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PBS Ombudsman

Katie, Jim and the Mailbag

Like some eight million or so other Americans, I've been tuning in to watch the new "CBS Evening News with Katie Couric" whenever I could these last few weeks, mostly to try to get a sense of how she was doing as the new anchor and how the program may have changed since she took over just after Labor Day.

As an observer, I thought there were some strong segments and some weak spots. That, of course, doesn't tell you much. But my point here is not to critique the new CBS Evening News, which isn't my job. There have been scores of articles elsewhere that have offered assessments. Ms. Couric is a solid and savvy professional whose presence behind, or sitting on, the anchor desk could draw more people to tune in to the news. So I wish Ms. Couric well, along with her competition at ABC and NBC, in presenting the news to what is a still sizeable chunk of the American public. Most people get their news from television and it is vitally important that citizens be informed and that the three main commercial broadcast networks, in particular — with their combined audience of more than 23 million nightly news viewers — do a good job of it.

So what does this have to do with PBS? It is this: after watching the new Evening News intently for several days, the most dominant conclusion that came to my mind was that PBS viewers are fortunate to have the "Nightly NewsHour with Jim Lehrer" as an alternative, or supplement. About 2.4 million viewers a night, on average, watch the NewsHour.

This was not a new thought, but rather one that reinforced a long-held conclusion. It is also not meant as criticism of CBS or the broadcast networks. The NewsHour, after all, has just under an hour, uninterrupted by commercials, to present both a pretty comprehensive daily summary of the news in this country and around the world, and four or so more in-depth segments exploring specific topics. The commercial network news programs are 30 minutes, but once commercials are accounted for, there are only about 20 minutes left to present their mixture of news and other features. If those newscasts were an hour, they would undoubtedly be much more comprehensive and valuable, to the public, at least.

A Bigger Dose of News

But for the time being, if you wanted, for example, a much fuller account of what President Bush said at the United Nations last Tuesday (Sept. 19) beyond the two brief sound-bites on the CBS Evening News, or to know that day that three more American service personnel had been killed in Iraq since Sunday, along with 15 Iraqis, it was on the NewsHour. Or the day before, on Monday, you may have wanted to know that 40 people had died in Iraq and 19 in Afghanistan, including four Canadian soldiers, and that the President of Somalia had narrowly escaped an assassination attempt. That was on the NewsHour, as was a new UN report last Thursday, Sept. 21, that said nearly 6,600 Iraqi civilians died in violence in July and August, far more than original estimates.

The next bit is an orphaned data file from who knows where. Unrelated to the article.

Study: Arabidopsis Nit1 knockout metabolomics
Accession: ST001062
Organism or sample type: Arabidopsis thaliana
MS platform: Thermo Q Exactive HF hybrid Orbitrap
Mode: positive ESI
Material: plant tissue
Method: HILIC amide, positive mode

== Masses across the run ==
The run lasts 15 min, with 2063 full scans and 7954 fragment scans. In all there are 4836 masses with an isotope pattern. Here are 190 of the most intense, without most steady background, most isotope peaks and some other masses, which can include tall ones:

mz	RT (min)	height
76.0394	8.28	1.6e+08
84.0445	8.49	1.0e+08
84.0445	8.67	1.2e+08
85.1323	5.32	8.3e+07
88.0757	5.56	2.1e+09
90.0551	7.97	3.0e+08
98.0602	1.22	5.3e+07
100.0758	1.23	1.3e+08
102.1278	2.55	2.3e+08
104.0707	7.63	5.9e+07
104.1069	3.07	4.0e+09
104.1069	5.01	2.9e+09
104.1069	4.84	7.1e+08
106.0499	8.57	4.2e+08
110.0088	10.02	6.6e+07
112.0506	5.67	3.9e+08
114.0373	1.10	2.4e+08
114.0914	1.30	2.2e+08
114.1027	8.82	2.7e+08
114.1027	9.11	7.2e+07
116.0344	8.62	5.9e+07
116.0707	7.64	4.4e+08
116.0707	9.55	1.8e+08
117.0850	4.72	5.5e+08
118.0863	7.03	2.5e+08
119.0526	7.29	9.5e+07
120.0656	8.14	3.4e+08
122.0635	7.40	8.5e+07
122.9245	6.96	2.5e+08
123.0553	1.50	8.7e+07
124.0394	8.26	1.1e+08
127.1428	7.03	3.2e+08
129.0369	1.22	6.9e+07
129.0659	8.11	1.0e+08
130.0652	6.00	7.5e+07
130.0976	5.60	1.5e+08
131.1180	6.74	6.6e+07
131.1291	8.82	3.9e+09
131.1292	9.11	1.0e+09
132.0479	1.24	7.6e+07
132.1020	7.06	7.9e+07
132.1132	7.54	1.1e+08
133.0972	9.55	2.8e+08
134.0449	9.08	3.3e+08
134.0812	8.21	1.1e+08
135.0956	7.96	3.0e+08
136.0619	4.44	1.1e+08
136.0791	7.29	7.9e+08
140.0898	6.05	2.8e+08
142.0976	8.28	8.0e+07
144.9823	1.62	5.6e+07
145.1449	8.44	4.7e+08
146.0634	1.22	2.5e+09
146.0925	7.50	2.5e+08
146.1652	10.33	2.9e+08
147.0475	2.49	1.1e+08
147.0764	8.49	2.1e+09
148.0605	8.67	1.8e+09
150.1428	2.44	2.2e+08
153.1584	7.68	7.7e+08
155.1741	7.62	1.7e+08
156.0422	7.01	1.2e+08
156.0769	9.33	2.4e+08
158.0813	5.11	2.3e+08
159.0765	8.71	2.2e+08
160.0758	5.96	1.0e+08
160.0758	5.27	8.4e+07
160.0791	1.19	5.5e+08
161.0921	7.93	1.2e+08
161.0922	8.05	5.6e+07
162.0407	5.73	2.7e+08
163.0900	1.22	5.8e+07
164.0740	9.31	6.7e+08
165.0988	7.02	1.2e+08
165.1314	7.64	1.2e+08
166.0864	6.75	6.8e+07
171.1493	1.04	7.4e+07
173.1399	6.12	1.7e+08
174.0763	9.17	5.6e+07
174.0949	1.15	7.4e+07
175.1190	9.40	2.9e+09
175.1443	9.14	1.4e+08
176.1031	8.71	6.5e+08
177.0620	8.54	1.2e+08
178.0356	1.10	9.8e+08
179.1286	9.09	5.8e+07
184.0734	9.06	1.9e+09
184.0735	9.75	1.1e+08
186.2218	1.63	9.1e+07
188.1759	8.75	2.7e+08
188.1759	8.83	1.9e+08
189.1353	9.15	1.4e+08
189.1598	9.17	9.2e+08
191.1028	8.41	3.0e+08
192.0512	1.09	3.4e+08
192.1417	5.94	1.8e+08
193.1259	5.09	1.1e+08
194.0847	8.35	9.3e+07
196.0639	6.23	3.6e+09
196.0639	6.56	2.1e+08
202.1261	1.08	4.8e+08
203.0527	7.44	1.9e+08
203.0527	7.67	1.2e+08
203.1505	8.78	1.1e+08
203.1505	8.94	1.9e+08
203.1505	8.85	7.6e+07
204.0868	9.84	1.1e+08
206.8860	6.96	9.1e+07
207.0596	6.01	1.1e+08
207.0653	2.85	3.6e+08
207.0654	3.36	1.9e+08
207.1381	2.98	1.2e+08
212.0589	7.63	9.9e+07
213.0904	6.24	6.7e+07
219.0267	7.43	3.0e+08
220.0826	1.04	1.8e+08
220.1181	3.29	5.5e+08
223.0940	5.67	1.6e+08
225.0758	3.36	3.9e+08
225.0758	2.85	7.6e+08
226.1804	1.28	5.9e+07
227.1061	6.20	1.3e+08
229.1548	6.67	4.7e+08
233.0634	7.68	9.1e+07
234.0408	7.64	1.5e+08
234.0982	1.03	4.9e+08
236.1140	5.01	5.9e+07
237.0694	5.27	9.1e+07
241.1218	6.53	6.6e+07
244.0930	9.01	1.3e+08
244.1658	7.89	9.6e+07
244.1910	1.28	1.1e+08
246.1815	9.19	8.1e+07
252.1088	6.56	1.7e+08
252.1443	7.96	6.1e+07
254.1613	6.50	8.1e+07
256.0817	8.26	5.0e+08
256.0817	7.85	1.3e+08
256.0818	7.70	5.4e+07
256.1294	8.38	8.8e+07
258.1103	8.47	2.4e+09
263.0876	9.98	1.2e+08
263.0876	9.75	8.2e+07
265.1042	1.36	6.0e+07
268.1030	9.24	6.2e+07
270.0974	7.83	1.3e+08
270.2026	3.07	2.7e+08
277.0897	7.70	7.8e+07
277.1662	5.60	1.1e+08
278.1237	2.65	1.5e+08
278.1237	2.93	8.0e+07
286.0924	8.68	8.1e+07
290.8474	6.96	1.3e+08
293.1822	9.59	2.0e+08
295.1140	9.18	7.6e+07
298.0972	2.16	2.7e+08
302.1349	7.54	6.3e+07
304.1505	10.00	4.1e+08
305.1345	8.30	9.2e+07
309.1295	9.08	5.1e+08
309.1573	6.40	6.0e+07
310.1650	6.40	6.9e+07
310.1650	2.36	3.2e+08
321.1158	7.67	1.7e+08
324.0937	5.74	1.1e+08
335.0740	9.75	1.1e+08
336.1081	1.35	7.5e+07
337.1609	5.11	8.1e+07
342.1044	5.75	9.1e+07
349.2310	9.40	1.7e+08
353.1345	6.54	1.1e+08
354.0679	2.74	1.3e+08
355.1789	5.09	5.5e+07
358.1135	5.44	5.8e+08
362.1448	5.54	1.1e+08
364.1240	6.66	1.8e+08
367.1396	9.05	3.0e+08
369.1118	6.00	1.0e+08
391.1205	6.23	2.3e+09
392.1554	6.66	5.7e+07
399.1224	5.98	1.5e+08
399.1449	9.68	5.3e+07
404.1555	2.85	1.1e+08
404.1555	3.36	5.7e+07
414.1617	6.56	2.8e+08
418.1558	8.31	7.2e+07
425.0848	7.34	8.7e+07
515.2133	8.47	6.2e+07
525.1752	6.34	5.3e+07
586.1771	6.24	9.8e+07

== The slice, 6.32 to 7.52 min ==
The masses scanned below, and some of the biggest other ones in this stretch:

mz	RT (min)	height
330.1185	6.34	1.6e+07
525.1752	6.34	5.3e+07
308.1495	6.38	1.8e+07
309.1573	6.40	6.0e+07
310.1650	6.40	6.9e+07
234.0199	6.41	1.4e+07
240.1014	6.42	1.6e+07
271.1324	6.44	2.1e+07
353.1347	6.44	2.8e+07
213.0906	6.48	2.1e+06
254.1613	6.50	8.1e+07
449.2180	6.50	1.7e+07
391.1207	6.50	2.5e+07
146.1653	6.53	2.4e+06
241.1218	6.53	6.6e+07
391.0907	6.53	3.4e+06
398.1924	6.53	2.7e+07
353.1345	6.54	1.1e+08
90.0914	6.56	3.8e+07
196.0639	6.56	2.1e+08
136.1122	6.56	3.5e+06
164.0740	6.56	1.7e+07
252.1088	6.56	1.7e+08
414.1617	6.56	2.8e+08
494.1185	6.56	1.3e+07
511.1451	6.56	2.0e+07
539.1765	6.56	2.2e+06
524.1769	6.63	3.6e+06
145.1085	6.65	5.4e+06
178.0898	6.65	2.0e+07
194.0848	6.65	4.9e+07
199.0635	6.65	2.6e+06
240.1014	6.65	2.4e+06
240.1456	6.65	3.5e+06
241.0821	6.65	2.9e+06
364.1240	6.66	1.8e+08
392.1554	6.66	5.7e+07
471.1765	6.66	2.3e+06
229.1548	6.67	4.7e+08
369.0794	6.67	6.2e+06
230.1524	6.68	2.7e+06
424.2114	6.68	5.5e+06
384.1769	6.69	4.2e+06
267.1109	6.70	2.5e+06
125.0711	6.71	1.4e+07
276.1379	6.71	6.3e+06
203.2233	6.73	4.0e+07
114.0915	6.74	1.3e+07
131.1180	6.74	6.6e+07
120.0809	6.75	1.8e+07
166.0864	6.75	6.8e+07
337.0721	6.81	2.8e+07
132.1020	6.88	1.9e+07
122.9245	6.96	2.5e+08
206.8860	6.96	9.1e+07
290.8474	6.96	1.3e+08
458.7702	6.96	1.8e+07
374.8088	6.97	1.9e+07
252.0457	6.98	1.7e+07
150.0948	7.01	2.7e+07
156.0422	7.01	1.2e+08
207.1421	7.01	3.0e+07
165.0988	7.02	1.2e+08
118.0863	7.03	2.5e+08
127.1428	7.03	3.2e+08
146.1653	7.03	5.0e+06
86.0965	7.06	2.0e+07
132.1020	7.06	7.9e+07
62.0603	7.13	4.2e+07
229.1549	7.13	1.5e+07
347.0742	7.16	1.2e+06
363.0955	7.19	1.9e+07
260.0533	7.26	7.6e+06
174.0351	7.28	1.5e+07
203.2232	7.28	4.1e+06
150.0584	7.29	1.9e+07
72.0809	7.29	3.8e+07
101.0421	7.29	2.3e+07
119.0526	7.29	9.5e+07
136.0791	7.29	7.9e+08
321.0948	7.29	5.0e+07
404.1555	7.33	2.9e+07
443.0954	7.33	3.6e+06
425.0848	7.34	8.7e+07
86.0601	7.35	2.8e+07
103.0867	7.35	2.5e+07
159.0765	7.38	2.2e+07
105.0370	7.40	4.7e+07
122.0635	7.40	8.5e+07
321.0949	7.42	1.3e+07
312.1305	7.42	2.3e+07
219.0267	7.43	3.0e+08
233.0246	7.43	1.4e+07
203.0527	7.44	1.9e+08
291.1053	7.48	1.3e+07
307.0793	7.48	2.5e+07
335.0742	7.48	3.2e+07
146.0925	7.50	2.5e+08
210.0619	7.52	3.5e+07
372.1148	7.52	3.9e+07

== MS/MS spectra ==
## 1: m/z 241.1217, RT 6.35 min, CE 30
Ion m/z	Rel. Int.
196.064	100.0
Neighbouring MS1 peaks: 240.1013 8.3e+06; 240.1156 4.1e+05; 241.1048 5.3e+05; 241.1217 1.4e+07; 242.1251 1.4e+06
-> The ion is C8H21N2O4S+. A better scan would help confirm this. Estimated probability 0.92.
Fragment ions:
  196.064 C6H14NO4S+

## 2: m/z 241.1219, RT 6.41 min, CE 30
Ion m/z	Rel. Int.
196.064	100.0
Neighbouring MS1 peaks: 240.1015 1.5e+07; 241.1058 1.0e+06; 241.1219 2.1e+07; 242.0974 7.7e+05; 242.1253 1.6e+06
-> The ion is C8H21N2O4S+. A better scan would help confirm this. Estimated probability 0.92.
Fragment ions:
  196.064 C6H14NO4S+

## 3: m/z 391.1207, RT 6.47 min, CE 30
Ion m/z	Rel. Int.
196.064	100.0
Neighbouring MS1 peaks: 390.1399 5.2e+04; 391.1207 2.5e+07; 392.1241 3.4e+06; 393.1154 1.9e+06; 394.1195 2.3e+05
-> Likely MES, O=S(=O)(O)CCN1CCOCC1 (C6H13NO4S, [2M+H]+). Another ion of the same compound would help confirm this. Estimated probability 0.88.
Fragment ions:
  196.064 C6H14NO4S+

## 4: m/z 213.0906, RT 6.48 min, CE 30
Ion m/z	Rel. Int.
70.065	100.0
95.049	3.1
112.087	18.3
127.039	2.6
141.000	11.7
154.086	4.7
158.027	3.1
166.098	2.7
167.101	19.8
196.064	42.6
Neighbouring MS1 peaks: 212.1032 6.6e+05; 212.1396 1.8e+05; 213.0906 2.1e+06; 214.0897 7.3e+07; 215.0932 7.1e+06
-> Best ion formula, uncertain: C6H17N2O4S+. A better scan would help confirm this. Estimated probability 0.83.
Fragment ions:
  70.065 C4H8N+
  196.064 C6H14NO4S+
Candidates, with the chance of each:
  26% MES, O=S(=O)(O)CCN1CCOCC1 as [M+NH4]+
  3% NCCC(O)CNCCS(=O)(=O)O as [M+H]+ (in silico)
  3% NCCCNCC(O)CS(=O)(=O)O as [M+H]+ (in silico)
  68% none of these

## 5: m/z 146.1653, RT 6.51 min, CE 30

A valuable aspect of the commercial networks, and of course of cable news channels, is that they have their own correspondents and often contribute to uncovering news and advancing stories that were in the morning newspapers. The NewsHour, although it makes good use of its very small staff for occasionally covering stories on its own, basically uses reports from correspondents from other news organizations, and detailed follow-up reports and interviews pulled together by its own staff based on news that has unfolded elsewhere.

The NewsHour, like any news program these days, or any news organization, gets its share of criticism from viewers who think it has been too soft or too hard on this or that or left out some important background or context. Some of that has wound up in this column in the past year, and there is some more further down in this column.

Nevertheless, for citizens and viewers who want a full dose of news and in-depth follow-up interviews and discussion that almost always illuminate these subjects further, the NewsHour, in my view, wins hands down.

Now, on to some of the mail that arrived in the past week or so while I was away.

Loved the Program; Hated the Ending

Several viewers wrote to me — and others telephoned — immediately after the conclusion on Thursday of the two-day, four-hour "American Masters" documentary, produced by Ric Burns, on the life of legendary American artist Andy Warhol. They loved the film but hated the way PBS handled the ending and closing credits. These people were really angry; the kind of special anger that comes from admirers who feel betrayed by the one they admire, in this case PBS. This is a subject that has come up before — at the close of the broadcasts of holiday concerts, for example — and it seems worthy of attention and solution.

Here are some letters:

I am writing to express how absolutely appalled, shocked and disgusted I am with what happened during the closing credits on tonight's showing of American Masters featuring Andy Warhol. Never, never would I have expected it of a broadcaster I've always have such utter respect for to be as inane as to not only squeeze the credits off to the side while PBS "does a little business," but furthermore, to have the sound of the closing credits squelched so that the "business" being conducted could supersede it. For God's sake, did no one realize that after watching a four hour documentary, maybe, just maybe the viewer would like to hear words out of the subject of the documentary's mouth, as Ric Burns had intended. Shame on PBS.

Maury Feinsilber, Brooklyn, NY

I just watched 2nd installment of American Masters/Andy Warhol. Great stuff as always but . . . at the end credits running Andy talking some interview somewhere and like every friggin network everywhere you're showing previews for some other show on PBS. Don't do stuff like that. It ruins everything. The filmmaker put the ending in for a reason. It's not a cue to advertise. Don't do it.